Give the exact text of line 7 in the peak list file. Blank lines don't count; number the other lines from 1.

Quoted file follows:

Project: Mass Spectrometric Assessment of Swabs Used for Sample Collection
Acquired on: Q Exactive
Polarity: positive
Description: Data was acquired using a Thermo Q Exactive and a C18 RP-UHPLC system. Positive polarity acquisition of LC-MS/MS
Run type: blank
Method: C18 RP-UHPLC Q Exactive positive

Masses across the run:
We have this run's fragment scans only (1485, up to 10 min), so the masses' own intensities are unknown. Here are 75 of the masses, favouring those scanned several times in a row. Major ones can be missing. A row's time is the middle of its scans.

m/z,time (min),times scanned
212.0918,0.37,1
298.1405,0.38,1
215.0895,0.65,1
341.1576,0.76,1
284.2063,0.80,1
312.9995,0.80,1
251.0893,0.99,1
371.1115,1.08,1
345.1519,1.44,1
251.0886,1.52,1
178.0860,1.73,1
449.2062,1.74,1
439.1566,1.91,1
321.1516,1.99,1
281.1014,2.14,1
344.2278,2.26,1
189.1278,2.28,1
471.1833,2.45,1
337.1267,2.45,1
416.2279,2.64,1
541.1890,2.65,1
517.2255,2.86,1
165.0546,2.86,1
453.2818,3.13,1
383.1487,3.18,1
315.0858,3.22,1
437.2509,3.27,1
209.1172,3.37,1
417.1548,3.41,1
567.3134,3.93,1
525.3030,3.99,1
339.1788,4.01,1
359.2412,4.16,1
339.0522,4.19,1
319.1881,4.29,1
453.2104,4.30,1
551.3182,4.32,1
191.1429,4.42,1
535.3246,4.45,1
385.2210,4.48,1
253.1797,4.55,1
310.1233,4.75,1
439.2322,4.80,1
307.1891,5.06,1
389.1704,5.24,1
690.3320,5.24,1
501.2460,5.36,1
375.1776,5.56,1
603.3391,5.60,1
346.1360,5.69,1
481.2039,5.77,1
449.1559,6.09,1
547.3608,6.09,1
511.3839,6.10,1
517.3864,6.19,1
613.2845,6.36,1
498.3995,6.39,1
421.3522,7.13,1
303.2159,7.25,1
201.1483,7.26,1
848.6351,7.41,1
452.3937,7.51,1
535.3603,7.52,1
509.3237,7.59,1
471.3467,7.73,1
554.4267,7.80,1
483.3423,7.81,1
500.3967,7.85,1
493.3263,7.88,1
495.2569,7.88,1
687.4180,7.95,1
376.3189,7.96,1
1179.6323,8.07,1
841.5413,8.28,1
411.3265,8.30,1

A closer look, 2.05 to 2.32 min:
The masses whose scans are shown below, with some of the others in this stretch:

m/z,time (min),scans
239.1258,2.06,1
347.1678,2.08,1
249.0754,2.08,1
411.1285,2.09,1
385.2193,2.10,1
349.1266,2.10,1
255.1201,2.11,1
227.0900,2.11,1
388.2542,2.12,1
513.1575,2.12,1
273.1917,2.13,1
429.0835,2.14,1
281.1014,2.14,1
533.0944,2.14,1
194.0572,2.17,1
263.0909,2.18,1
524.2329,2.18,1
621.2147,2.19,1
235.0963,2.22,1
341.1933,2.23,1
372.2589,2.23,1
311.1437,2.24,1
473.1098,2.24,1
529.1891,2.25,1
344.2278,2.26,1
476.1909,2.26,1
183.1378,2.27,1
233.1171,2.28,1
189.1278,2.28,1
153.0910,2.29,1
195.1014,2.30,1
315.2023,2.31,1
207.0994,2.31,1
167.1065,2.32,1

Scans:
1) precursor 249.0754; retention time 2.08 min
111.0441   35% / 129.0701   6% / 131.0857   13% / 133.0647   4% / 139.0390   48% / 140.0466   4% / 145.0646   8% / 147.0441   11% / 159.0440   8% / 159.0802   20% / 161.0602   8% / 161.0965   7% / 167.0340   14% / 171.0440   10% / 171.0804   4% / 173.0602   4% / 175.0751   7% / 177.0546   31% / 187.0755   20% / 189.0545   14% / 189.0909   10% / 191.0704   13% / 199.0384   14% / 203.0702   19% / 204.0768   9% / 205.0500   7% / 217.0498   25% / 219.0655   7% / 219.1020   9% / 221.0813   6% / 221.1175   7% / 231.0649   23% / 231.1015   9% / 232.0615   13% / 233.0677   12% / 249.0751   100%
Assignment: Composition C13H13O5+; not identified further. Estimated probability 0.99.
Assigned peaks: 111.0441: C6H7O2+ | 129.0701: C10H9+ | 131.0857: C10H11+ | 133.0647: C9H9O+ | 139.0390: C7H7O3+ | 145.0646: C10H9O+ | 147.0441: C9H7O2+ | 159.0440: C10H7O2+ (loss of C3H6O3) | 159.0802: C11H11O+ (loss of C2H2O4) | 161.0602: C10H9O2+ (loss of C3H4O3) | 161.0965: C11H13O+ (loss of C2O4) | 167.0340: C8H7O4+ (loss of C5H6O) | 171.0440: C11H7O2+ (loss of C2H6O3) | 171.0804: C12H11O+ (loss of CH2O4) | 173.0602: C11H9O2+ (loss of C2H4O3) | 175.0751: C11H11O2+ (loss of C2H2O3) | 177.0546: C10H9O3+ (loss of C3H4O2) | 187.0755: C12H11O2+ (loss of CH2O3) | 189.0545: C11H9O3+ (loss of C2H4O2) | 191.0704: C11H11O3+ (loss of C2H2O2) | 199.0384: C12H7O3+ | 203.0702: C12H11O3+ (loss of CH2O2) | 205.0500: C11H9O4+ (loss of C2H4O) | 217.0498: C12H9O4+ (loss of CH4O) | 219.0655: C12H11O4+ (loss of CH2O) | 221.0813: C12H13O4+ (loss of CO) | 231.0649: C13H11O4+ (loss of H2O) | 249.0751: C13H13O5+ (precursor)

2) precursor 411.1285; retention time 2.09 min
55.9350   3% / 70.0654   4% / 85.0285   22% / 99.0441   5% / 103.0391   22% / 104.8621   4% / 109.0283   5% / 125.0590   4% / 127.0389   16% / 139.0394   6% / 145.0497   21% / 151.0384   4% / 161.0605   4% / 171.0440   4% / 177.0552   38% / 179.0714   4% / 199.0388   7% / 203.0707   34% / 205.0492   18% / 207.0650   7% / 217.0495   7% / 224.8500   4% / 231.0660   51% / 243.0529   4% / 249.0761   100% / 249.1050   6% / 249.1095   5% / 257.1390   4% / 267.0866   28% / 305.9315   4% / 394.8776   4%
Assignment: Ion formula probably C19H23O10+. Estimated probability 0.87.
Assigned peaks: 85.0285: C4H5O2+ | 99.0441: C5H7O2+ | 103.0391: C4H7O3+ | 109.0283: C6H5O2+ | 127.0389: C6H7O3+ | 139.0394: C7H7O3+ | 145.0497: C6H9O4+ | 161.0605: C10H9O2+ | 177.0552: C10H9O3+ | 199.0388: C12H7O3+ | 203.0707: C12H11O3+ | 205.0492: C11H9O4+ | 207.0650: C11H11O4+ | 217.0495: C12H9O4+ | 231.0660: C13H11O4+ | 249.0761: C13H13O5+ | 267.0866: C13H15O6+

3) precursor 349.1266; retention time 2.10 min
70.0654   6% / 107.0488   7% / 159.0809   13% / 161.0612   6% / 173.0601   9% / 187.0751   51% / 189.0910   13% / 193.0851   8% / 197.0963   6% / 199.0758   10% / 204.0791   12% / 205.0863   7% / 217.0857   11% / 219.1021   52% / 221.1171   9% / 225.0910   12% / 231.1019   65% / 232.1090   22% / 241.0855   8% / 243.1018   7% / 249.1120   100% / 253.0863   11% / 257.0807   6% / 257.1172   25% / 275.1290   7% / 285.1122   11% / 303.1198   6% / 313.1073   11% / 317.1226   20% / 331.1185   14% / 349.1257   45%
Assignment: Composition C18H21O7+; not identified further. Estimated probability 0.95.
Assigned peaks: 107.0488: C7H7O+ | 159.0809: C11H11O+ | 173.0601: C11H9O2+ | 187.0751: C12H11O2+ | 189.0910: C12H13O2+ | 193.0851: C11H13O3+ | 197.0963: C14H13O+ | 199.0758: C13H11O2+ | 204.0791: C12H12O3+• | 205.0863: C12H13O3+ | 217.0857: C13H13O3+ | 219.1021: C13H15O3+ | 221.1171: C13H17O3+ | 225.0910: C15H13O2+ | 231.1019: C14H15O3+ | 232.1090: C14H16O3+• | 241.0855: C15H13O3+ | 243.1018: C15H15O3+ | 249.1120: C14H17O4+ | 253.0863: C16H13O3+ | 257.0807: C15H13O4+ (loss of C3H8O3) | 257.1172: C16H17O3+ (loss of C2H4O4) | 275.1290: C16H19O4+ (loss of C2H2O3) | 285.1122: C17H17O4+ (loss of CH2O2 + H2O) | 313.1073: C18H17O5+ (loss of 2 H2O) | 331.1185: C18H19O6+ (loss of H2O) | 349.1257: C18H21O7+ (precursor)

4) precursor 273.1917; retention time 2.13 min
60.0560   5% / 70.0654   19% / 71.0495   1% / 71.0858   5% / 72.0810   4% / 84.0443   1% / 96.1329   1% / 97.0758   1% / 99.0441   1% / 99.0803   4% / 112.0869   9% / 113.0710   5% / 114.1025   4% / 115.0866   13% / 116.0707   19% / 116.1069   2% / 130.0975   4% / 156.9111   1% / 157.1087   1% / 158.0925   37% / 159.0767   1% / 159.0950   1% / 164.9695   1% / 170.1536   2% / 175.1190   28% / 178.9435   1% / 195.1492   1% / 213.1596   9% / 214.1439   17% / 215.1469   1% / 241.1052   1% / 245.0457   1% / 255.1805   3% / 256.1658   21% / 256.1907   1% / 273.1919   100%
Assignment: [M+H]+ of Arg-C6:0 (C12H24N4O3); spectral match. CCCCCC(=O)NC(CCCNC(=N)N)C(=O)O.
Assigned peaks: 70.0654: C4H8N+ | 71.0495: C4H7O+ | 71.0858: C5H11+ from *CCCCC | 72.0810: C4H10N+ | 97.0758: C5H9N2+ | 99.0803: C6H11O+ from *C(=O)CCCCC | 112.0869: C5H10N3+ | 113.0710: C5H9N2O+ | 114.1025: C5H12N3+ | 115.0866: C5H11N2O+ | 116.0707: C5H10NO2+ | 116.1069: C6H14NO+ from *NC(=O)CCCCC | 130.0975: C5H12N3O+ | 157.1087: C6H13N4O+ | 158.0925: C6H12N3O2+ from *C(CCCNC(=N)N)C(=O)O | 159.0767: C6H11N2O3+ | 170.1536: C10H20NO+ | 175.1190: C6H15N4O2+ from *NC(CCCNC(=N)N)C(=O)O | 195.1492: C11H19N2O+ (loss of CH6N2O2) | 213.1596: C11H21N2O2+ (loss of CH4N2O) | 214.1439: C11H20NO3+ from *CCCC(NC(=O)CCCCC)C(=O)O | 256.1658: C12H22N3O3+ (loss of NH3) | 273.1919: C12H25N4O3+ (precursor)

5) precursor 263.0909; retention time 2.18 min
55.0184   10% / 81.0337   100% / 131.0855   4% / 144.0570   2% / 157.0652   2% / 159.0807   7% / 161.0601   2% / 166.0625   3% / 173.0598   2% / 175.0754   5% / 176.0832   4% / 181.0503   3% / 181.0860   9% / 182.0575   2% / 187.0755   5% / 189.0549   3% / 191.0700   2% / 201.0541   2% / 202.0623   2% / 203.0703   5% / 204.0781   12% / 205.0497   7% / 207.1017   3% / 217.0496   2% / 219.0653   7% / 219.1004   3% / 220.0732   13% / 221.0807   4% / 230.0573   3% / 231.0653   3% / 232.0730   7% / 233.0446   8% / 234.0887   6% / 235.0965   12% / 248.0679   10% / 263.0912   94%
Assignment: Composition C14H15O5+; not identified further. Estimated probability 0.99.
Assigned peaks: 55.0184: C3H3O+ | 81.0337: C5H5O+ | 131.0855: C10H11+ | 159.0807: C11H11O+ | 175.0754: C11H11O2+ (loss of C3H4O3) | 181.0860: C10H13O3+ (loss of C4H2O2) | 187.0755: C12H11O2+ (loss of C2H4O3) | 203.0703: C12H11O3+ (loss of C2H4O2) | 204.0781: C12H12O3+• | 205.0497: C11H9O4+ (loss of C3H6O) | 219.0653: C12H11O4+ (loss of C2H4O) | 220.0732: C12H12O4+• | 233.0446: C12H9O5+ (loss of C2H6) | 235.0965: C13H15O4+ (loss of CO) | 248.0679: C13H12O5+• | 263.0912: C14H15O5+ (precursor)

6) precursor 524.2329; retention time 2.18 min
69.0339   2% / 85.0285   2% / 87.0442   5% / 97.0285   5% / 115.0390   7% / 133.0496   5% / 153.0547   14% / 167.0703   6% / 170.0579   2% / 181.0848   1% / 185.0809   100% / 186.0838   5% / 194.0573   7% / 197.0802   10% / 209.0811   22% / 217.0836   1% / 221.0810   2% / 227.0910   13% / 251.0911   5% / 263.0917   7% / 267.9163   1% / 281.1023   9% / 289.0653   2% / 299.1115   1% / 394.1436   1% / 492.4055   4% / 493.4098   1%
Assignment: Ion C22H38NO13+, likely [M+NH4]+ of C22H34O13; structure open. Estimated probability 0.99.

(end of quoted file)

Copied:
Masses across the run: